Every parent wants to avoid making the same mistakes as their own parents, and Bruce Springsteen is no different. In an interview with Gayle King for CBS This Morning, “The Boss” said he has tried to do better with his own three children.
“There were a lot of mistakes I didn’t want to make,” he told King. “We always pass something along. So as a parent, you do your best to not lay too much of your own bullshit on them.”
King asked the question after noting that Springsteen has written before about his difficult relationship with his father. The rocker has said his dad, the late Douglas “Dutch” Springsteen, was very critical of him and struggled with mental health issues all his life. But the two reconciled before his father passed away in 1998.
View this post on Instagram
Congratulations on your Special Tony Award, Bruce! — “This is deeply appreciated and thanks for making me feel so welcome on your block. Being a part of the Broadway community has been a great thrill and an honor for me. It's been one of the most exciting things that I've ever experienced. I’ve got to thank Patti Scialfa, my beautiful wife and artistic partner, for her love and inspiration every night. I’ve got to thank Jon Landau, George Travis, Barbara Carr, and Jordan Roth for great work of getting our show on stage. And last but not least, our wonderful audiences who’ve made these shows so exciting and fulfilling. Evan, Jesse, Sam, Daddy loves you. And the fans have been wonderful to me this season. Thank you so much. God bless all of you.” – Bruce Springsteen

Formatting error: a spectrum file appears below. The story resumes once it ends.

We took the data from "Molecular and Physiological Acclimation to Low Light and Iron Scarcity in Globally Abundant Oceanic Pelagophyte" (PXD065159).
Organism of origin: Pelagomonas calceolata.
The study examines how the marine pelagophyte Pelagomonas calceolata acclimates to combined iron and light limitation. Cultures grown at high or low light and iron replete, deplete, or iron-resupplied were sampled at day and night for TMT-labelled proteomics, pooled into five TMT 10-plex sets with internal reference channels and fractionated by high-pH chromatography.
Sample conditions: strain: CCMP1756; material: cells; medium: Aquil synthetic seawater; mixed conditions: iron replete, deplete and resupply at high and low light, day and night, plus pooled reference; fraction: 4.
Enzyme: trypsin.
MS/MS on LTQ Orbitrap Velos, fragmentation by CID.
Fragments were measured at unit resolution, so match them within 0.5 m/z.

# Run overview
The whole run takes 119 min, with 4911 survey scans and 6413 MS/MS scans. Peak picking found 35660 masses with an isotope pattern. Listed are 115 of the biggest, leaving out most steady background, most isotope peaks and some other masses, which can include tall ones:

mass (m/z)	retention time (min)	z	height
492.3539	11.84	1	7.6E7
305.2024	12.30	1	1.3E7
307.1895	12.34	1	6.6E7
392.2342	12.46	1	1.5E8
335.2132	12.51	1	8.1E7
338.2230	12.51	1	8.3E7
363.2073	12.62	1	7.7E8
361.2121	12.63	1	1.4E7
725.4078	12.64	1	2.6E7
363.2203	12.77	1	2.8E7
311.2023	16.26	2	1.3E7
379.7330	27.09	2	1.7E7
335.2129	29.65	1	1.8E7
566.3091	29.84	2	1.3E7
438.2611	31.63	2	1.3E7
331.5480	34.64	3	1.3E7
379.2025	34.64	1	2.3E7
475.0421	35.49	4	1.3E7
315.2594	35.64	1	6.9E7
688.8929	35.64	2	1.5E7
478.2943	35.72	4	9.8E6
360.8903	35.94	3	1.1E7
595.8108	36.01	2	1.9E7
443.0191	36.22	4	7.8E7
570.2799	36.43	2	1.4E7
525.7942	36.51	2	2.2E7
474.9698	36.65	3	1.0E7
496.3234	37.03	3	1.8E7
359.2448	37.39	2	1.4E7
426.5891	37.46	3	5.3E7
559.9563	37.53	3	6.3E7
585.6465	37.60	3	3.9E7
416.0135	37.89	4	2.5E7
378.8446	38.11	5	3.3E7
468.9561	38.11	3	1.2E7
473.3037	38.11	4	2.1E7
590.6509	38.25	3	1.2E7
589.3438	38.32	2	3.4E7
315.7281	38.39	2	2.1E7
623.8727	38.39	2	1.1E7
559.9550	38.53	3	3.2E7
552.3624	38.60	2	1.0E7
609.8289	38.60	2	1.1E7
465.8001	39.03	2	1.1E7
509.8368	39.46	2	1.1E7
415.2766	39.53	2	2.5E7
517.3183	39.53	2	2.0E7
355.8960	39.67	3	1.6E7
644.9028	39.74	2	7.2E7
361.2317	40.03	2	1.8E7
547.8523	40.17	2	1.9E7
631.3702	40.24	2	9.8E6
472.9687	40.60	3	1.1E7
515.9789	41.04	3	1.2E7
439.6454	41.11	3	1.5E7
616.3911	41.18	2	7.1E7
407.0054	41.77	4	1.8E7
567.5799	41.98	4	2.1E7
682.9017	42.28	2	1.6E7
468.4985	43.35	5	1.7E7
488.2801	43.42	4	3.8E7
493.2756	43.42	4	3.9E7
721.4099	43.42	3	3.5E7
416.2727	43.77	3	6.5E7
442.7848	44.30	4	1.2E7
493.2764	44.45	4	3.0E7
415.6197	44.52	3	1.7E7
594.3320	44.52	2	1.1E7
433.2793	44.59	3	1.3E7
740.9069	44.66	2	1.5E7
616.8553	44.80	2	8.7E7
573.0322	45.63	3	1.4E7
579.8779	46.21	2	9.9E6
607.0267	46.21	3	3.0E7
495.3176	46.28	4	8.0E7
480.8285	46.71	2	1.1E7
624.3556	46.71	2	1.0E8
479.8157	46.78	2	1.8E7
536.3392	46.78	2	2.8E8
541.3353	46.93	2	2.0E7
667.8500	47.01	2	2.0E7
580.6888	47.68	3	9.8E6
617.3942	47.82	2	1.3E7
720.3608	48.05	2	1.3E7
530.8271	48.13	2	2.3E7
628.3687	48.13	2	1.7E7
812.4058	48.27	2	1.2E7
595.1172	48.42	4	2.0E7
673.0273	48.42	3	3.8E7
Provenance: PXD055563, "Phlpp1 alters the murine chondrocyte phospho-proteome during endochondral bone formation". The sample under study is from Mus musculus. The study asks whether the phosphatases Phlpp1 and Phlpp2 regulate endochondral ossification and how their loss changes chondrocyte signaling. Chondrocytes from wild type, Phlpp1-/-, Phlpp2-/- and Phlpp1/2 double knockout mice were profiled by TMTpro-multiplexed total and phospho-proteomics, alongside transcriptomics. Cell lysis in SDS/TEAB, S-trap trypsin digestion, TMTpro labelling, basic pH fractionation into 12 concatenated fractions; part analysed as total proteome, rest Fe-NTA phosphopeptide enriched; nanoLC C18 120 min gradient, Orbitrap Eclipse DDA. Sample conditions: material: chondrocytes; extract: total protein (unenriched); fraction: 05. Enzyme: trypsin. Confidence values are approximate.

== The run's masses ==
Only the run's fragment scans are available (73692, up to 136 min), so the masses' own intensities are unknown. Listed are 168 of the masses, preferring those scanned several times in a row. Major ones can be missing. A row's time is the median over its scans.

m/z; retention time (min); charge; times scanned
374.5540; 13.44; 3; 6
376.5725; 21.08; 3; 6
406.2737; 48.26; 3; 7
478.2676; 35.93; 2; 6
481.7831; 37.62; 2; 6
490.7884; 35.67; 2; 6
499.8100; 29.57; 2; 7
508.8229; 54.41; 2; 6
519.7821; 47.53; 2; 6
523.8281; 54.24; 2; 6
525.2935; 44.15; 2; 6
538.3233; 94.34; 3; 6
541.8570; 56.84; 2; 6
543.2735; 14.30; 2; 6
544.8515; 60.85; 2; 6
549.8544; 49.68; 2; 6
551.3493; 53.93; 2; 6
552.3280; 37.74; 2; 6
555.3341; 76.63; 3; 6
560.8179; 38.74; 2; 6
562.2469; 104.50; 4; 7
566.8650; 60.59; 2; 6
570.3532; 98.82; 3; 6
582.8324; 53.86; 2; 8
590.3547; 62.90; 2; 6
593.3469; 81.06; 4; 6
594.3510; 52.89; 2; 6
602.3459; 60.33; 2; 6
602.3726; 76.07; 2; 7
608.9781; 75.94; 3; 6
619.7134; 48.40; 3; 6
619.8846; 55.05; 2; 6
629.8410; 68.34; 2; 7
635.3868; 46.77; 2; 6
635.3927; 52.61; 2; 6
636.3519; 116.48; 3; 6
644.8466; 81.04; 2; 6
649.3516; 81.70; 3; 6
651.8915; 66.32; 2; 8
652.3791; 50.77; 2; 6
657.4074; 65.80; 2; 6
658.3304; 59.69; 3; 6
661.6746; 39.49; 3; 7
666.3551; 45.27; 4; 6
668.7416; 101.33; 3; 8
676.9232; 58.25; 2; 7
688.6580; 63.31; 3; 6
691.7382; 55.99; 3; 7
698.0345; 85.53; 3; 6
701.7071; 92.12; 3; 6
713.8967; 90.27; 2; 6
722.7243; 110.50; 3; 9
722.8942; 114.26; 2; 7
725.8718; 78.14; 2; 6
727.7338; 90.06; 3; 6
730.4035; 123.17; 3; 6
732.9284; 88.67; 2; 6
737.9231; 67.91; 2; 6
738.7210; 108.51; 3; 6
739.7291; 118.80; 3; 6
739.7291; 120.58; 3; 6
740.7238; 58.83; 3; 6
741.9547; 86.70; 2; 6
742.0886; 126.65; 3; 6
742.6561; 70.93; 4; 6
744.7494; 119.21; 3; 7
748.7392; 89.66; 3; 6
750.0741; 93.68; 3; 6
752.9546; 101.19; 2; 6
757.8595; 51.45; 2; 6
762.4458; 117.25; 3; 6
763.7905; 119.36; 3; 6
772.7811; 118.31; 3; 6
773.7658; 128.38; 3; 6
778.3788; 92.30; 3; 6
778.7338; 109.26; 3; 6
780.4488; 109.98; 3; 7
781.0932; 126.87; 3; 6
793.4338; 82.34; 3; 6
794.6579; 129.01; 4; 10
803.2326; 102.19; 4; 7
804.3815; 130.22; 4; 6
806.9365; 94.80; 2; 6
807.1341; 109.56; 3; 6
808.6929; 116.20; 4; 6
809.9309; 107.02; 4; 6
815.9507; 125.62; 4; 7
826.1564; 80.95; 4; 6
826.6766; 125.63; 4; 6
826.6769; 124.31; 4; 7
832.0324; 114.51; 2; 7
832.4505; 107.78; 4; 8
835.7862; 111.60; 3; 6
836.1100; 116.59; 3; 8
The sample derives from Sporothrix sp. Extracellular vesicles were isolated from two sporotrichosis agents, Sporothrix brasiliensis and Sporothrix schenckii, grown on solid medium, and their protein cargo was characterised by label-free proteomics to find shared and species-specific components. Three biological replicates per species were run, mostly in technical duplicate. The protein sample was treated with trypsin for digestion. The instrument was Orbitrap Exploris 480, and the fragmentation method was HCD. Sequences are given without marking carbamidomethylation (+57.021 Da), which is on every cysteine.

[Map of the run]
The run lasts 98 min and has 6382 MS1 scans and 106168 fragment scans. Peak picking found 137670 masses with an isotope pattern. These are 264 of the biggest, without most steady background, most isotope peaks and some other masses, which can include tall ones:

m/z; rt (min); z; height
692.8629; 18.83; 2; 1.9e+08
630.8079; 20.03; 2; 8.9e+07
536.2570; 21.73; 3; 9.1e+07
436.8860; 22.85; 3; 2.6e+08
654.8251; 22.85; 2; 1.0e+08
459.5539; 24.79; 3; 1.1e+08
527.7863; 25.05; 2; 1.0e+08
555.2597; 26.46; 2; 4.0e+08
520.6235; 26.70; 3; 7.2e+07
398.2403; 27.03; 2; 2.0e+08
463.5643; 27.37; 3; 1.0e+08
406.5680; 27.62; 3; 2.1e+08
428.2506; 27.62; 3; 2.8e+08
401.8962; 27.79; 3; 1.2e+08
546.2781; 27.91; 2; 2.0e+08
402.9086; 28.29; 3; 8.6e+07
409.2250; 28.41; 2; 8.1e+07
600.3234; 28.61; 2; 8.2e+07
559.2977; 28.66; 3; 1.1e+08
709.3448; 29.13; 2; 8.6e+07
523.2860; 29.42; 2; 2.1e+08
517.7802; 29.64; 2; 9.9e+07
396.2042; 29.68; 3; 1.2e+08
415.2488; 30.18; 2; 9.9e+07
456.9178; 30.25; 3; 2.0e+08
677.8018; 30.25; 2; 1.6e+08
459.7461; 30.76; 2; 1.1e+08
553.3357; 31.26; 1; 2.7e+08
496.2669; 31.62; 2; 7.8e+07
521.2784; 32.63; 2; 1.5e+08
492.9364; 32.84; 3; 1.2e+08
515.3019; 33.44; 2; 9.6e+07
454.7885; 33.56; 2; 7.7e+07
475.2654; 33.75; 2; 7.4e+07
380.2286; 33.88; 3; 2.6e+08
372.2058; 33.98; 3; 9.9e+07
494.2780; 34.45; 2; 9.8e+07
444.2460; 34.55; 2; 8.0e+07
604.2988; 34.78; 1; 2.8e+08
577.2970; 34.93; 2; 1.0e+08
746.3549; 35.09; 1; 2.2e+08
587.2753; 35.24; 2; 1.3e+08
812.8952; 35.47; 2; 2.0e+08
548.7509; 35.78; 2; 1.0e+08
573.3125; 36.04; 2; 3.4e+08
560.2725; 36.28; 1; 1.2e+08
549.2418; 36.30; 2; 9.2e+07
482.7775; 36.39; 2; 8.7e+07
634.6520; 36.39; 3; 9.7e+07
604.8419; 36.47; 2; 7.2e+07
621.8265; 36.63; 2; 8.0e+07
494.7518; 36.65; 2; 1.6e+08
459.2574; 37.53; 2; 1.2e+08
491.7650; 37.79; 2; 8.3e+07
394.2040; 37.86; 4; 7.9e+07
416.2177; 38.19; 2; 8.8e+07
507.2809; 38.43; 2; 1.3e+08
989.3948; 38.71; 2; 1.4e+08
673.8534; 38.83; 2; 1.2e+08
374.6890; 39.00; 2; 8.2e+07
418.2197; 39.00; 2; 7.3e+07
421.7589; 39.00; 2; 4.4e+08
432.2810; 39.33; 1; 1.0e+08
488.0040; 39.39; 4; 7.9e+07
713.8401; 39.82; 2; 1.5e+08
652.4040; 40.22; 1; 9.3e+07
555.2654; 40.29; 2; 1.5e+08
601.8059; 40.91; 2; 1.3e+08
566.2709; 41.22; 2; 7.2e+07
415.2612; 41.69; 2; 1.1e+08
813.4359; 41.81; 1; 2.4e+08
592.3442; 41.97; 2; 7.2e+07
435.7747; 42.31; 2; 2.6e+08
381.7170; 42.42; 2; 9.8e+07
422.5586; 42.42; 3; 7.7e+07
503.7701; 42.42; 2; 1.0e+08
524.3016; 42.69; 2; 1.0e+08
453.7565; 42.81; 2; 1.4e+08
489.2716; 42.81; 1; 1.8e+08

“[It went] pretty well,” he tells King. “Better than in some ways I hoped for. Usually you don’t expect those things to have a lovely conclusion.”
She asks, “Did you worry about the type of father you would be?”
“Yeah,” he acknowledges. “The way you look at it is, like, I don’t want my kids to have to dig themselves out of my hole. They’re going to have their own hole they got to dig themselves out of.”
Springsteen grew up in working-class Freehold, N.J., with younger sisters Virginia and Pamela. In the interview, he says that he and his guitarist wife, Patti Scialfa, decided to raise their children — Evan, 29, Jessica, 27, and Samuel, 25 — close by.
“We had like an 80-member Irish Italian family. That was the way I grew up. So Patti and I wanted them to grow up the same way,” he said.
The interview came as Springsteen is promoting his concert film, Western Stars, which had its nationwide theatrical release Friday, Oct. 25. At 70, it’s his directorial debut.